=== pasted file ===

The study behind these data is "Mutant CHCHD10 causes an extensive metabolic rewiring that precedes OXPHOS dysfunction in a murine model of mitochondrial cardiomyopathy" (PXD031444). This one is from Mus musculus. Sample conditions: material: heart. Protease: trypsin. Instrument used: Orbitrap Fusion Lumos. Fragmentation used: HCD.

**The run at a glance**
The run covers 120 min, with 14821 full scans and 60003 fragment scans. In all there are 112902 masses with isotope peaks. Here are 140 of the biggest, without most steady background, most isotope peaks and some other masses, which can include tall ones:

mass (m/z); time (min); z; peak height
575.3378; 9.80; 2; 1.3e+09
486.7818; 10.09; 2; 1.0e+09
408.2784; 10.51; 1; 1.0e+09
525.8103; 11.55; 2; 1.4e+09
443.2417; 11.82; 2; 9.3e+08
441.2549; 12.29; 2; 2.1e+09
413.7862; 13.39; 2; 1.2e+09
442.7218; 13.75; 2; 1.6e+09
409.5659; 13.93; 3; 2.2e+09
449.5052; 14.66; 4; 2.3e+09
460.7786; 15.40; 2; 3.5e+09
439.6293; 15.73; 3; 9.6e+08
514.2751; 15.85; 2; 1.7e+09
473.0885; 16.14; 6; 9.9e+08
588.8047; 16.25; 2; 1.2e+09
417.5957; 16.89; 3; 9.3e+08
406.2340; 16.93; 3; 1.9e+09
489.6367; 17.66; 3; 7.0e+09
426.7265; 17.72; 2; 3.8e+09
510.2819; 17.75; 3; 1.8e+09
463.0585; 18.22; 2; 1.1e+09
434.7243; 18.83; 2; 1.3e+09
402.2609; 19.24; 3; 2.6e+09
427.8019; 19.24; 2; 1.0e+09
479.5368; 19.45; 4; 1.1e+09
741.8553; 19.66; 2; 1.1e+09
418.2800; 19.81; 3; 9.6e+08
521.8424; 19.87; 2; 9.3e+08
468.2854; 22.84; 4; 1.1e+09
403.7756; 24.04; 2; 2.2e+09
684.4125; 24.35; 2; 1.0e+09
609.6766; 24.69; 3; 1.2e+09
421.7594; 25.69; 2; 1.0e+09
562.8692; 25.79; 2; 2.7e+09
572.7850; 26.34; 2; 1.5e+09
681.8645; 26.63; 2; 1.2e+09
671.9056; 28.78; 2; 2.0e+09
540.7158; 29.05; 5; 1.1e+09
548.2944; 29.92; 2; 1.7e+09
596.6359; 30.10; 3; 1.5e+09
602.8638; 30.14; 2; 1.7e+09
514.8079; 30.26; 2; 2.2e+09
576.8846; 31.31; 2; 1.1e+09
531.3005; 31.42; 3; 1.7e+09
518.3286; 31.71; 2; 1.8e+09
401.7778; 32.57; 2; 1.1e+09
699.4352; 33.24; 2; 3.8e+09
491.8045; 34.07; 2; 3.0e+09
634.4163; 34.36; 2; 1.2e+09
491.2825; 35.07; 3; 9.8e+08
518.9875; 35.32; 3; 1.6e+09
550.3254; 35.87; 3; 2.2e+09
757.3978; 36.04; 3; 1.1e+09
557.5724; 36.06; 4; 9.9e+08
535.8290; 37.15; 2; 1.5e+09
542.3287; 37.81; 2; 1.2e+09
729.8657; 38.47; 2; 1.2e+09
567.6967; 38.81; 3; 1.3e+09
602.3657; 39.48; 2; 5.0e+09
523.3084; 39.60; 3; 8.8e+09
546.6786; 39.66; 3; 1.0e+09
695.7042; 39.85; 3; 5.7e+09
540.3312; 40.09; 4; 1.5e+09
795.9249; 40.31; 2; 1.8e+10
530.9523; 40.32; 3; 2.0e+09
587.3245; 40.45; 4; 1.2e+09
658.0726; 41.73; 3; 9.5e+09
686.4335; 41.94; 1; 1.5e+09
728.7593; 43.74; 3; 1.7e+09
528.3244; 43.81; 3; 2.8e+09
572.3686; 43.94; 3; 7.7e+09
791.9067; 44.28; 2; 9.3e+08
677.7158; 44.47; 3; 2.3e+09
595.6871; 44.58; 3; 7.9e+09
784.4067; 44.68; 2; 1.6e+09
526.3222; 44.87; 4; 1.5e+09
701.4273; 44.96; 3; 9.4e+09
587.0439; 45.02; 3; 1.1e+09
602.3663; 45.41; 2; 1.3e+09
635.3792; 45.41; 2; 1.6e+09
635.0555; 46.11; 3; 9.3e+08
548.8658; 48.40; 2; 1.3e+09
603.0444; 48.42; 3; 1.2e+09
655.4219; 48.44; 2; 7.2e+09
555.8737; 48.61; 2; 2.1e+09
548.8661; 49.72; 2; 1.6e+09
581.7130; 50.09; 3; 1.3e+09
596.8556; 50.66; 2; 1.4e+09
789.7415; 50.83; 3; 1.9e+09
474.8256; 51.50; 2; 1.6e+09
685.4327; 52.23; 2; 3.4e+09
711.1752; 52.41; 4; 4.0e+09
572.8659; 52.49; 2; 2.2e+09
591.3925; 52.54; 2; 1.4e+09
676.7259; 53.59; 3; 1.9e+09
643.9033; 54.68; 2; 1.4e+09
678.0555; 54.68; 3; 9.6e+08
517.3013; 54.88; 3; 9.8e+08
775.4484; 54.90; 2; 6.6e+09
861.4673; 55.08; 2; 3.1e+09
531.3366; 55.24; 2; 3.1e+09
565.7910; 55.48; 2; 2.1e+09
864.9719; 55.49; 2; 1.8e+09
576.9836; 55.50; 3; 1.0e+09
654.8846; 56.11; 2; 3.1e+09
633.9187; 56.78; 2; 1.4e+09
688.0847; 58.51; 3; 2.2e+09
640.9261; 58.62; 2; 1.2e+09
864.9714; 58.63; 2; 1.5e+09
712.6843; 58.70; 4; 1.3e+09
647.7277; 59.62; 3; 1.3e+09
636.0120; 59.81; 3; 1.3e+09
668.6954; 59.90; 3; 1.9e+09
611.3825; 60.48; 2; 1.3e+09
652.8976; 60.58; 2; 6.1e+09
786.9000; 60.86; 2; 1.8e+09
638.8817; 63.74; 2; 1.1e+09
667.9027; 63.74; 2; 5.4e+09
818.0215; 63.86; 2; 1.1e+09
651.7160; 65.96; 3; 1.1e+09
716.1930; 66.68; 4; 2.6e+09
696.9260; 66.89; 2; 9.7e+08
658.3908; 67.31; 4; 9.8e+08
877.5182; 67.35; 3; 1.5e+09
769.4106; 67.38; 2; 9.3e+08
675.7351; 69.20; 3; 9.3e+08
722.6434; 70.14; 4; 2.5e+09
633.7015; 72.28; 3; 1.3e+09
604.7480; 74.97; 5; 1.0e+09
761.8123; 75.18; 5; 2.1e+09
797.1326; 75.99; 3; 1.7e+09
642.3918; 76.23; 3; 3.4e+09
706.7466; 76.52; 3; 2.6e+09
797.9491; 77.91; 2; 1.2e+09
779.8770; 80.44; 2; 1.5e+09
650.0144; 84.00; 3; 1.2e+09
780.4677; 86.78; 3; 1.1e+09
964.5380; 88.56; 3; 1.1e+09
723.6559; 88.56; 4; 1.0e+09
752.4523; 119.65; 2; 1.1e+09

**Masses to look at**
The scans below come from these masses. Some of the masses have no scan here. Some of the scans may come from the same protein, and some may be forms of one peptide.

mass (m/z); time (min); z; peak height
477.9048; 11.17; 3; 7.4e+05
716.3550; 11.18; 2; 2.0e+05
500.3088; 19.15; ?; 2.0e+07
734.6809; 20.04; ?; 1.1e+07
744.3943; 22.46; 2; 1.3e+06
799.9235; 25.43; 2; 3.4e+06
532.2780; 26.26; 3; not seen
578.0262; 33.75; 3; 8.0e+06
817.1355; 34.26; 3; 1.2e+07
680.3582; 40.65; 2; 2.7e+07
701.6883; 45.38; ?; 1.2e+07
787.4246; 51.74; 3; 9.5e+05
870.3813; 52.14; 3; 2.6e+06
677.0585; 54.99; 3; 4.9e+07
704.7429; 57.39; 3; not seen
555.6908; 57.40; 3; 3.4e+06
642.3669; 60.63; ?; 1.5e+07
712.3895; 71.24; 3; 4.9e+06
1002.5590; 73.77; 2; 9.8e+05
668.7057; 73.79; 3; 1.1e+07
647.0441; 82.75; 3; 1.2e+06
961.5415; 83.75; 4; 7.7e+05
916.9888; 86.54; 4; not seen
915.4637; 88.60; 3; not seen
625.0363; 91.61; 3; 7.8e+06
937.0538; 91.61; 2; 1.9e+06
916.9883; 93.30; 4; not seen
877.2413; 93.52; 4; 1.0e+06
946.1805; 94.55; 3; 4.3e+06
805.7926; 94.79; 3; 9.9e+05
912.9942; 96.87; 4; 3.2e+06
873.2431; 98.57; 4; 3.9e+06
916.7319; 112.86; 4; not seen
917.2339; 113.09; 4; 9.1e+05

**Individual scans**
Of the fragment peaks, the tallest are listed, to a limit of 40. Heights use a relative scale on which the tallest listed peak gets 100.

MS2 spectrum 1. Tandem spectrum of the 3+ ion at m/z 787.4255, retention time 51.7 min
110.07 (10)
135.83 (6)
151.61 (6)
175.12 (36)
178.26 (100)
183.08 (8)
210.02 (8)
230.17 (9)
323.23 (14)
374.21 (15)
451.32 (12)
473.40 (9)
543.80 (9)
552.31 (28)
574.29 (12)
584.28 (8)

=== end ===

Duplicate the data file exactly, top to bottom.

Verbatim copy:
The study behind these data is "Mutant CHCHD10 causes an extensive metabolic rewiring that precedes OXPHOS dysfunction in a murine model of mitochondrial cardiomyopathy" (PXD031444). This one is from Mus musculus. Sample conditions: material: heart. Protease: trypsin. Instrument used: Orbitrap Fusion Lumos. Fragmentation used: HCD.

**The run at a glance**
The run covers 120 min, with 14821 full scans and 60003 fragment scans. In all there are 112902 masses with isotope peaks. Here are 140 of the biggest, without most steady background, most isotope peaks and some other masses, which can include tall ones:

mass (m/z); time (min); z; peak height
575.3378; 9.80; 2; 1.3e+09
486.7818; 10.09; 2; 1.0e+09
408.2784; 10.51; 1; 1.0e+09
525.8103; 11.55; 2; 1.4e+09
443.2417; 11.82; 2; 9.3e+08
441.2549; 12.29; 2; 2.1e+09
413.7862; 13.39; 2; 1.2e+09
442.7218; 13.75; 2; 1.6e+09
409.5659; 13.93; 3; 2.2e+09
449.5052; 14.66; 4; 2.3e+09
460.7786; 15.40; 2; 3.5e+09
439.6293; 15.73; 3; 9.6e+08
514.2751; 15.85; 2; 1.7e+09
473.0885; 16.14; 6; 9.9e+08
588.8047; 16.25; 2; 1.2e+09
417.5957; 16.89; 3; 9.3e+08
406.2340; 16.93; 3; 1.9e+09
489.6367; 17.66; 3; 7.0e+09
426.7265; 17.72; 2; 3.8e+09
510.2819; 17.75; 3; 1.8e+09
463.0585; 18.22; 2; 1.1e+09
434.7243; 18.83; 2; 1.3e+09
402.2609; 19.24; 3; 2.6e+09
427.8019; 19.24; 2; 1.0e+09
479.5368; 19.45; 4; 1.1e+09
741.8553; 19.66; 2; 1.1e+09
418.2800; 19.81; 3; 9.6e+08
521.8424; 19.87; 2; 9.3e+08
468.2854; 22.84; 4; 1.1e+09
403.7756; 24.04; 2; 2.2e+09
684.4125; 24.35; 2; 1.0e+09
609.6766; 24.69; 3; 1.2e+09
421.7594; 25.69; 2; 1.0e+09
562.8692; 25.79; 2; 2.7e+09
572.7850; 26.34; 2; 1.5e+09
681.8645; 26.63; 2; 1.2e+09
671.9056; 28.78; 2; 2.0e+09
540.7158; 29.05; 5; 1.1e+09
548.2944; 29.92; 2; 1.7e+09
596.6359; 30.10; 3; 1.5e+09
602.8638; 30.14; 2; 1.7e+09
514.8079; 30.26; 2; 2.2e+09
576.8846; 31.31; 2; 1.1e+09
531.3005; 31.42; 3; 1.7e+09
518.3286; 31.71; 2; 1.8e+09
401.7778; 32.57; 2; 1.1e+09
699.4352; 33.24; 2; 3.8e+09
491.8045; 34.07; 2; 3.0e+09
634.4163; 34.36; 2; 1.2e+09
491.2825; 35.07; 3; 9.8e+08
518.9875; 35.32; 3; 1.6e+09
550.3254; 35.87; 3; 2.2e+09
757.3978; 36.04; 3; 1.1e+09
557.5724; 36.06; 4; 9.9e+08
535.8290; 37.15; 2; 1.5e+09
542.3287; 37.81; 2; 1.2e+09
729.8657; 38.47; 2; 1.2e+09
567.6967; 38.81; 3; 1.3e+09
602.3657; 39.48; 2; 5.0e+09
523.3084; 39.60; 3; 8.8e+09
546.6786; 39.66; 3; 1.0e+09
695.7042; 39.85; 3; 5.7e+09
540.3312; 40.09; 4; 1.5e+09
795.9249; 40.31; 2; 1.8e+10
530.9523; 40.32; 3; 2.0e+09
587.3245; 40.45; 4; 1.2e+09
658.0726; 41.73; 3; 9.5e+09
686.4335; 41.94; 1; 1.5e+09
728.7593; 43.74; 3; 1.7e+09
528.3244; 43.81; 3; 2.8e+09
572.3686; 43.94; 3; 7.7e+09
791.9067; 44.28; 2; 9.3e+08
677.7158; 44.47; 3; 2.3e+09
595.6871; 44.58; 3; 7.9e+09
784.4067; 44.68; 2; 1.6e+09
526.3222; 44.87; 4; 1.5e+09
701.4273; 44.96; 3; 9.4e+09
587.0439; 45.02; 3; 1.1e+09
602.3663; 45.41; 2; 1.3e+09
635.3792; 45.41; 2; 1.6e+09
635.0555; 46.11; 3; 9.3e+08
548.8658; 48.40; 2; 1.3e+09
603.0444; 48.42; 3; 1.2e+09
655.4219; 48.44; 2; 7.2e+09
555.8737; 48.61; 2; 2.1e+09
548.8661; 49.72; 2; 1.6e+09
581.7130; 50.09; 3; 1.3e+09
596.8556; 50.66; 2; 1.4e+09
789.7415; 50.83; 3; 1.9e+09
474.8256; 51.50; 2; 1.6e+09
685.4327; 52.23; 2; 3.4e+09
711.1752; 52.41; 4; 4.0e+09
572.8659; 52.49; 2; 2.2e+09
591.3925; 52.54; 2; 1.4e+09
676.7259; 53.59; 3; 1.9e+09
643.9033; 54.68; 2; 1.4e+09
678.0555; 54.68; 3; 9.6e+08
517.3013; 54.88; 3; 9.8e+08
775.4484; 54.90; 2; 6.6e+09
861.4673; 55.08; 2; 3.1e+09
531.3366; 55.24; 2; 3.1e+09
565.7910; 55.48; 2; 2.1e+09
864.9719; 55.49; 2; 1.8e+09
576.9836; 55.50; 3; 1.0e+09
654.8846; 56.11; 2; 3.1e+09
633.9187; 56.78; 2; 1.4e+09
688.0847; 58.51; 3; 2.2e+09
640.9261; 58.62; 2; 1.2e+09
864.9714; 58.63; 2; 1.5e+09
712.6843; 58.70; 4; 1.3e+09
647.7277; 59.62; 3; 1.3e+09
636.0120; 59.81; 3; 1.3e+09
668.6954; 59.90; 3; 1.9e+09
611.3825; 60.48; 2; 1.3e+09
652.8976; 60.58; 2; 6.1e+09
786.9000; 60.86; 2; 1.8e+09
638.8817; 63.74; 2; 1.1e+09
667.9027; 63.74; 2; 5.4e+09
818.0215; 63.86; 2; 1.1e+09
651.7160; 65.96; 3; 1.1e+09
716.1930; 66.68; 4; 2.6e+09
696.9260; 66.89; 2; 9.7e+08
658.3908; 67.31; 4; 9.8e+08
877.5182; 67.35; 3; 1.5e+09
769.4106; 67.38; 2; 9.3e+08
675.7351; 69.20; 3; 9.3e+08
722.6434; 70.14; 4; 2.5e+09
633.7015; 72.28; 3; 1.3e+09
604.7480; 74.97; 5; 1.0e+09
761.8123; 75.18; 5; 2.1e+09
797.1326; 75.99; 3; 1.7e+09
642.3918; 76.23; 3; 3.4e+09
706.7466; 76.52; 3; 2.6e+09
797.9491; 77.91; 2; 1.2e+09
779.8770; 80.44; 2; 1.5e+09
650.0144; 84.00; 3; 1.2e+09
780.4677; 86.78; 3; 1.1e+09
964.5380; 88.56; 3; 1.1e+09
723.6559; 88.56; 4; 1.0e+09
752.4523; 119.65; 2; 1.1e+09

**Masses to look at**
The scans below come from these masses. Some of the masses have no scan here. Some of the scans may come from the same protein, and some may be forms of one peptide.

mass (m/z); time (min); z; peak height
477.9048; 11.17; 3; 7.4e+05
716.3550; 11.18; 2; 2.0e+05
500.3088; 19.15; ?; 2.0e+07
734.6809; 20.04; ?; 1.1e+07
744.3943; 22.46; 2; 1.3e+06
799.9235; 25.43; 2; 3.4e+06
532.2780; 26.26; 3; not seen
578.0262; 33.75; 3; 8.0e+06
817.1355; 34.26; 3; 1.2e+07
680.3582; 40.65; 2; 2.7e+07
701.6883; 45.38; ?; 1.2e+07
787.4246; 51.74; 3; 9.5e+05
870.3813; 52.14; 3; 2.6e+06
677.0585; 54.99; 3; 4.9e+07
704.7429; 57.39; 3; not seen
555.6908; 57.40; 3; 3.4e+06
642.3669; 60.63; ?; 1.5e+07
712.3895; 71.24; 3; 4.9e+06
1002.5590; 73.77; 2; 9.8e+05
668.7057; 73.79; 3; 1.1e+07
647.0441; 82.75; 3; 1.2e+06
961.5415; 83.75; 4; 7.7e+05
916.9888; 86.54; 4; not seen
915.4637; 88.60; 3; not seen
625.0363; 91.61; 3; 7.8e+06
937.0538; 91.61; 2; 1.9e+06
916.9883; 93.30; 4; not seen
877.2413; 93.52; 4; 1.0e+06
946.1805; 94.55; 3; 4.3e+06
805.7926; 94.79; 3; 9.9e+05
912.9942; 96.87; 4; 3.2e+06
873.2431; 98.57; 4; 3.9e+06
916.7319; 112.86; 4; not seen
917.2339; 113.09; 4; 9.1e+05

**Individual scans**
Of the fragment peaks, the tallest are listed, to a limit of 40. Heights use a relative scale on which the tallest listed peak gets 100.

MS2 spectrum 1. Tandem spectrum of the 3+ ion at m/z 787.4255, retention time 51.7 min
110.07 (10)
135.83 (6)
151.61 (6)
175.12 (36)
178.26 (100)
183.08 (8)
210.02 (8)
230.17 (9)
323.23 (14)
374.21 (15)
451.32 (12)
473.40 (9)
543.80 (9)
552.31 (28)
574.29 (12)
584.28 (8)